Hello LaDonna! Thanks for stopping by. Yes, I am from New Mexico. Have lived here for almost 40 years now and wouldn’t live anywhere else. :) I’ve canned a lot of things, but never chiles. From your comments, it sounds like you want to can fresh, roasted red chiles. I would assume that the process is exactly like canning fresh, roasted green chiles. I have found a couple of pretty detailed articles that show how to can green chiles, which should be the same process for fresh, roasted red. I read through the processes and they appear like they would work and produce a safe product. One of the articles even makes adjustments for altitude. Here are the links:
      Canning Green chile by Pepper Fool and How to Can Green Chile at eHow. I hope this helps! Thanks again for your comment and hope to see you again. Cheers, MJ

  10. Maybelle July 18, 2013 at 1:44 am #

    It’s amazing to pay a quick visit this web site and reading the views of all mates about this paragraph, while I am also eager of getting experience.

  11. Alison June 23, 2013 at 9:20 am #

    Hi! Found this recipe when searching for what to do with a bag full of dried red chiles I got from my sister in New Mexico. This will be my sauce for eggplant-stuffed chicken enchiladas tomorrow — I usually use corn tortillas for enchiladas, but sometimes I just want more veggies, so I scoop out some of the inside of an eggplant, use a mixture of chicken and the scooped-out eggplant, and then use the eggplant hollow as the “tortilla”. I also painted some pictures of my dried chiles, see here http://labontegami.com/2013/06/21/a-peck-of-painted-peppers/. More fanciful than realistic of course!

    • mj June 23, 2013 at 11:02 am #

      Thanks so much for dropping by Alison and for the trackback from your post! Your eggplant-stuffed chicken enchiladas sounds awesome! Once we start getting some decent looking eggplant, I will given this a try. I love your red chile etegami postcards!

  12. richard December 4, 2012 at 5:08 pm #

    bought some red chili in a red onion sack have moths are the chili pods bad

    • mj December 5, 2012 at 6:50 am #

      Richard No – they are not bad. Just wash them before using. Snap the stems off and open up the pods. If you see black spots on the insides, just remove the spots and keep the rest. Good luck and thanks for stopping by!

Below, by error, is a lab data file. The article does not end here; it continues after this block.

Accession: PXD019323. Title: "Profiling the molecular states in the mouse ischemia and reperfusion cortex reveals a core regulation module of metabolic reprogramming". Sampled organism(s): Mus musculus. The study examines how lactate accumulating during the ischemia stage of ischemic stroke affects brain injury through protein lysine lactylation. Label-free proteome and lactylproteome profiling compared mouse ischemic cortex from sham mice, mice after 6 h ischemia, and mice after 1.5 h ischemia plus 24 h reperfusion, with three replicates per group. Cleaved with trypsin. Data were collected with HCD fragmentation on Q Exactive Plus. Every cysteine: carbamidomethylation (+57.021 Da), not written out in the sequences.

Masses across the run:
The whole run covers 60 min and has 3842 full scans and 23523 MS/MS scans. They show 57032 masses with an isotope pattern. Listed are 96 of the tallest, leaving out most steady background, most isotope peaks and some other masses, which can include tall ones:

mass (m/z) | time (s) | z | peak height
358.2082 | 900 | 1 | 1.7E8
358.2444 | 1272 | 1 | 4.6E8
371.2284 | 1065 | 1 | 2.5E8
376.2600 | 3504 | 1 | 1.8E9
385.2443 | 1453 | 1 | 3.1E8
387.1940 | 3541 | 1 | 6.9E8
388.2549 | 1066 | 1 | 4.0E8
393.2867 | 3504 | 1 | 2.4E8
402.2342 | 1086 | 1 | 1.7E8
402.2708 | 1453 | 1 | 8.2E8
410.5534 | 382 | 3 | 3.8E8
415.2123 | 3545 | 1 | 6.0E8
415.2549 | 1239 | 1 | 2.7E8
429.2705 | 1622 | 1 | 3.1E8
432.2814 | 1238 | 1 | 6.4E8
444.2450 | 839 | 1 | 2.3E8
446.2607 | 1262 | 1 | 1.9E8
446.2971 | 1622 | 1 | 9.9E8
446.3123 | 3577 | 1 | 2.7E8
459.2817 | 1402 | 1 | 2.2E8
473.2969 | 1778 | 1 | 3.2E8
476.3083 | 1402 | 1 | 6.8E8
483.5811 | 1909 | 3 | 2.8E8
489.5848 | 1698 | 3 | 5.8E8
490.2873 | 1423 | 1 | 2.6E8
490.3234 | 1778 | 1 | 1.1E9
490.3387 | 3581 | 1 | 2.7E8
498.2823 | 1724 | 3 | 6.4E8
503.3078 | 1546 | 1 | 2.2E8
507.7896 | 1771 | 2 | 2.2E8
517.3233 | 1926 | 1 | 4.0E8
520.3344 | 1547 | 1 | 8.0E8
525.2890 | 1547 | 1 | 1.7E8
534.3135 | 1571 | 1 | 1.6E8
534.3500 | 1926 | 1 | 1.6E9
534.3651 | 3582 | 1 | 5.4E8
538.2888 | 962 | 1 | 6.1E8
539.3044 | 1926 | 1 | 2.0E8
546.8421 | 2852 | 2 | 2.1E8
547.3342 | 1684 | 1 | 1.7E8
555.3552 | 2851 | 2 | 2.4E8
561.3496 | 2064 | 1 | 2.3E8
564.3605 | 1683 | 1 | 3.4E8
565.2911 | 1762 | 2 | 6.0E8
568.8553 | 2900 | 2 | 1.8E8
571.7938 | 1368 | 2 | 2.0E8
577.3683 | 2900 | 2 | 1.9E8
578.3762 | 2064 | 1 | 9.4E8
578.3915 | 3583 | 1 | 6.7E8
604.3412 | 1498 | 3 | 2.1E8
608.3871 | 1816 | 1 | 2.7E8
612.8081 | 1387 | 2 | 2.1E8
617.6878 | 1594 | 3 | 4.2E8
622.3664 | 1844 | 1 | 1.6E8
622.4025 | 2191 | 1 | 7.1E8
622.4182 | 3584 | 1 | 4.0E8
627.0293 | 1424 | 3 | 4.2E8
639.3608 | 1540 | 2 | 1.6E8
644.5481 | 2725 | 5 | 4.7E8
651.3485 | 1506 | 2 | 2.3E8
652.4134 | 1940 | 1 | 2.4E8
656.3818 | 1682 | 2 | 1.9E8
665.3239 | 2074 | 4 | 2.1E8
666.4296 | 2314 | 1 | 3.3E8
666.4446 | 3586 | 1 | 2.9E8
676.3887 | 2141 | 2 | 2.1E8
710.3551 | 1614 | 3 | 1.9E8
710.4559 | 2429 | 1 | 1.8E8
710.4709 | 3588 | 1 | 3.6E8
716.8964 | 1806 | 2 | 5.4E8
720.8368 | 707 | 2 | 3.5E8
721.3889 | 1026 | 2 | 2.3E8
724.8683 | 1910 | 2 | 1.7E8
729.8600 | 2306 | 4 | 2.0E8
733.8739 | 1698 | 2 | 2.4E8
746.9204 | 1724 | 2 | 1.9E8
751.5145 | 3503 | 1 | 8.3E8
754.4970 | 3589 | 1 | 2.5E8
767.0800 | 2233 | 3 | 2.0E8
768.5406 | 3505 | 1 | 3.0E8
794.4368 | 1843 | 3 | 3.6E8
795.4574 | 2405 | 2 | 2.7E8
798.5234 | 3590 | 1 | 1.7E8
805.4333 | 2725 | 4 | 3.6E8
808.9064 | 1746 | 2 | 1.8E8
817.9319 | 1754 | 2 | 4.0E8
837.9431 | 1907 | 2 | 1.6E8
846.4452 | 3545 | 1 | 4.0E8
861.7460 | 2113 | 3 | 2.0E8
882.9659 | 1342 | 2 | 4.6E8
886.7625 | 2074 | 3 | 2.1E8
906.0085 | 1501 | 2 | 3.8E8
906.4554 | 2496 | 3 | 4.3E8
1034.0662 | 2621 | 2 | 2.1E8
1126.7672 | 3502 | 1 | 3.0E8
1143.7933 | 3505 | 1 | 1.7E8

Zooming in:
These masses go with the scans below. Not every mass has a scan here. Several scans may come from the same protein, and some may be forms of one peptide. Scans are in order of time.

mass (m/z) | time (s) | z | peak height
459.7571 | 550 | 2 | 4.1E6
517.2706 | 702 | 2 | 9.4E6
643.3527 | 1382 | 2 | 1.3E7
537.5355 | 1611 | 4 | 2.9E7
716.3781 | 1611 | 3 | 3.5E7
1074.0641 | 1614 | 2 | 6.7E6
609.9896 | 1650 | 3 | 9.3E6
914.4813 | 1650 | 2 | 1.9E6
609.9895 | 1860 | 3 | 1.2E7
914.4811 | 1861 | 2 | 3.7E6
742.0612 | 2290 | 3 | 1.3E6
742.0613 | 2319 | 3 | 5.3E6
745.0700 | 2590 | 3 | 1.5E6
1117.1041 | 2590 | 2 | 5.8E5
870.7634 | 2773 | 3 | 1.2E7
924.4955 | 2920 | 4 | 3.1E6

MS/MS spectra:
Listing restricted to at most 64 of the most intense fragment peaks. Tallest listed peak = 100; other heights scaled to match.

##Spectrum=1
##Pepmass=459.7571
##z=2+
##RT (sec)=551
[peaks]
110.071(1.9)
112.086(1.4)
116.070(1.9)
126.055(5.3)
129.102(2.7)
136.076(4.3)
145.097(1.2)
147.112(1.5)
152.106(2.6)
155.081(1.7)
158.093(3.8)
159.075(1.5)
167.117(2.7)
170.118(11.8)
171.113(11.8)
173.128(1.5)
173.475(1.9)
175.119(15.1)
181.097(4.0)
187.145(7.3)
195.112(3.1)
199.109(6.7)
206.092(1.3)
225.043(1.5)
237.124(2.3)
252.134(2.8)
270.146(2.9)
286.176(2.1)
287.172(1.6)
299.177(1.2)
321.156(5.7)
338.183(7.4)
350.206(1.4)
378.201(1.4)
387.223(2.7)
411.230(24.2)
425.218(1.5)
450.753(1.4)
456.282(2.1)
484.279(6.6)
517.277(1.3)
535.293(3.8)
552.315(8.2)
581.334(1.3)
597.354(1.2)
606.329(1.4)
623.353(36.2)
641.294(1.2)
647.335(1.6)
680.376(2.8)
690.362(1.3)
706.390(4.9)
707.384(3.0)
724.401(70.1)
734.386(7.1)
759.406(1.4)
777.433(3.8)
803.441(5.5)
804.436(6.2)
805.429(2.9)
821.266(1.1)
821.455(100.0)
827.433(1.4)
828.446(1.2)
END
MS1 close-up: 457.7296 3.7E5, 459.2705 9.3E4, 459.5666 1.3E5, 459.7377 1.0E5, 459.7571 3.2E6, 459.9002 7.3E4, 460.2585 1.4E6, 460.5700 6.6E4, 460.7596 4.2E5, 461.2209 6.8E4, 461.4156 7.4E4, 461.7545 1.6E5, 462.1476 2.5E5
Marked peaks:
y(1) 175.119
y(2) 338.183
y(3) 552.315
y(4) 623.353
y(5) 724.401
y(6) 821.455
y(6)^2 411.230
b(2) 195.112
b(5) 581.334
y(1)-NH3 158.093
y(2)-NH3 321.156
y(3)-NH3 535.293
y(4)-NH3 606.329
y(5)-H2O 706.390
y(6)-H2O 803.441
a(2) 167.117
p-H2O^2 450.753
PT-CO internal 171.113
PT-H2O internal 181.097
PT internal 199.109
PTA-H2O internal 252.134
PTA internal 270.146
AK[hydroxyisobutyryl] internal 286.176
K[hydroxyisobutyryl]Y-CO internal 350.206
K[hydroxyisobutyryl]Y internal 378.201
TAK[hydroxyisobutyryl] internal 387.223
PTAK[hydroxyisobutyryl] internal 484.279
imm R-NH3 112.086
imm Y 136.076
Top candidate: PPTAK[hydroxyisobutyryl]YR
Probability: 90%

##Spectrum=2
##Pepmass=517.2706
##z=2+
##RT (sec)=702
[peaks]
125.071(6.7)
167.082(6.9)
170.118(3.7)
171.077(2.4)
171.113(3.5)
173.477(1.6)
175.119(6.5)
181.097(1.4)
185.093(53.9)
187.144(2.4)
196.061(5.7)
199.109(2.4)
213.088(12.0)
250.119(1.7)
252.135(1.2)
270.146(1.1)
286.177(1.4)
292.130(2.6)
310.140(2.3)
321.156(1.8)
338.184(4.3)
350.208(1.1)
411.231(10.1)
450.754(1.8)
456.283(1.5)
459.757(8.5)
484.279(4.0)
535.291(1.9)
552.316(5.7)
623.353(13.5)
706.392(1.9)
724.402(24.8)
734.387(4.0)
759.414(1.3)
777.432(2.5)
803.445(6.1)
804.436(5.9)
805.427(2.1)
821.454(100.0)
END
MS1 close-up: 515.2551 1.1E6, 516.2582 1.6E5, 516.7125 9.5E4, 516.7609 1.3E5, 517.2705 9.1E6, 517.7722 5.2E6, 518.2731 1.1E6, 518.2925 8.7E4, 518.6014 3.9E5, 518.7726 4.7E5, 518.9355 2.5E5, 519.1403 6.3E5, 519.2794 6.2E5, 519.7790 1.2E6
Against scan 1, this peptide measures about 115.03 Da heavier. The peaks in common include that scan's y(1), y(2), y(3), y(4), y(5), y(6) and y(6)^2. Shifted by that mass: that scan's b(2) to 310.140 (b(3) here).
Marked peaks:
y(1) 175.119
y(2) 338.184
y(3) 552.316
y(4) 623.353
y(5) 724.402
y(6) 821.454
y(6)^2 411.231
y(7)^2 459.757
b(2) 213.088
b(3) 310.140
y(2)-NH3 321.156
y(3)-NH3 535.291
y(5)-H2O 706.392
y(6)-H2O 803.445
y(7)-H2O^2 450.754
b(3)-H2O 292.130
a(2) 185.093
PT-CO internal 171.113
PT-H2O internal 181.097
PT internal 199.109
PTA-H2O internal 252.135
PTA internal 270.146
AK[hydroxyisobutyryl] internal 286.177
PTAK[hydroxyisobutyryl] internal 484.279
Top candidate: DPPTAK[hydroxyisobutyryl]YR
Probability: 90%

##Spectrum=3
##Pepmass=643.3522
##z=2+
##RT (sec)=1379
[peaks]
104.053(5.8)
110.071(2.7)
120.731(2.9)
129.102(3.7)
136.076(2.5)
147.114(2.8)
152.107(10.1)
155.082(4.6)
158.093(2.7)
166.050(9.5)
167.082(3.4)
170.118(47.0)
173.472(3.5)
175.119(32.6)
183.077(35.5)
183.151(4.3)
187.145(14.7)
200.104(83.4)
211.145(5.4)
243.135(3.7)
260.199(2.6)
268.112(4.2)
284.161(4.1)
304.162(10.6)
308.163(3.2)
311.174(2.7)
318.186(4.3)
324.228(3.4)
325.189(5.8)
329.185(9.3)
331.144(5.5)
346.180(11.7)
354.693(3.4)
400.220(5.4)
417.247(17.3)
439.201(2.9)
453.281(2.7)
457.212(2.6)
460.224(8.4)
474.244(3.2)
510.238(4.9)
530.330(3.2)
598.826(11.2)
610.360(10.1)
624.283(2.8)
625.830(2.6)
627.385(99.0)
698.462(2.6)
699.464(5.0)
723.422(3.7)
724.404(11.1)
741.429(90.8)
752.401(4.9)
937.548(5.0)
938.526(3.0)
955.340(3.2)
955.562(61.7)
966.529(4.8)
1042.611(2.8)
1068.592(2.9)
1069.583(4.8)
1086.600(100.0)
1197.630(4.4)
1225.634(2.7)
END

13. The Wimpy Vegetarian October 16, 2012 at 9:40 pm #

    I love making my own sauces. I love hot sauces and this looks so good. Pinning this to make it!! And I’m adding it to ideas for holiday gifts from the kitchen this year :-)

  14. Javelin Warrior September 24, 2012 at 11:04 am #

    I’ve never had red chile sauce before, but I was just reading about a very similar sauce in the Muy Bueno Cookbook and I’m fascinated. The color is incredible and the texture is just so smooth and silky. Thanks so much for sharing, MJ, and I hope you’re having a great Monday!

  15. Amber @ The Cook's Sister August 14, 2012 at 11:57 am #

    Yum! I love red chile sauce! Looks fantastic!

  16. Angela Neal June 11, 2012 at 8:33 pm #

    I was raised in AZ and grew up eating red and green chilis from New Mexico, I currently live in Maine and there are none of my beloved chilis anywhere around here, any suggestions??

  17. Alea Milham May 4, 2012 at 12:25 am #

    I have never purchased a ristra – how fun! I love the idea of making my own chile sauce so I could tailor it to my tastes. I’m glad you included a list of recipes. I have been wanting to try a new enchilada recipe.

  18. April @ The 21st Century Housewife May 2, 2012 at 7:23 am #

    What a gorgeous colour your Red Chile sauce is! It sounds delicious too. It’s wonderful that it freezes, and it would be so much better for you than commercial sauces (not to mention it must taste so much better!).

  19. Katherine Martinelli February 25, 2012 at 10:07 am #

    This is so great! And so perfect for my pepper blog hop :-) Thanks so much for linking up! Pinned!

  20. France @ Beyond The Peel January 24, 2012 at 12:50 pm #

    We’ve always bought our chili sauce in the past. As I make my way through ridding ourselves of prepackaged products, this would be next on the list. I just love chili sauce. Do you think if you fermented it it would last longer in the fridge?

    I’m hosting Whole Food Wednesdays at beyondthepeel.net. I hope you’ll swing by and even share if you like. Have a great rest of your week.

    • mj January 24, 2012 at 1:35 pm #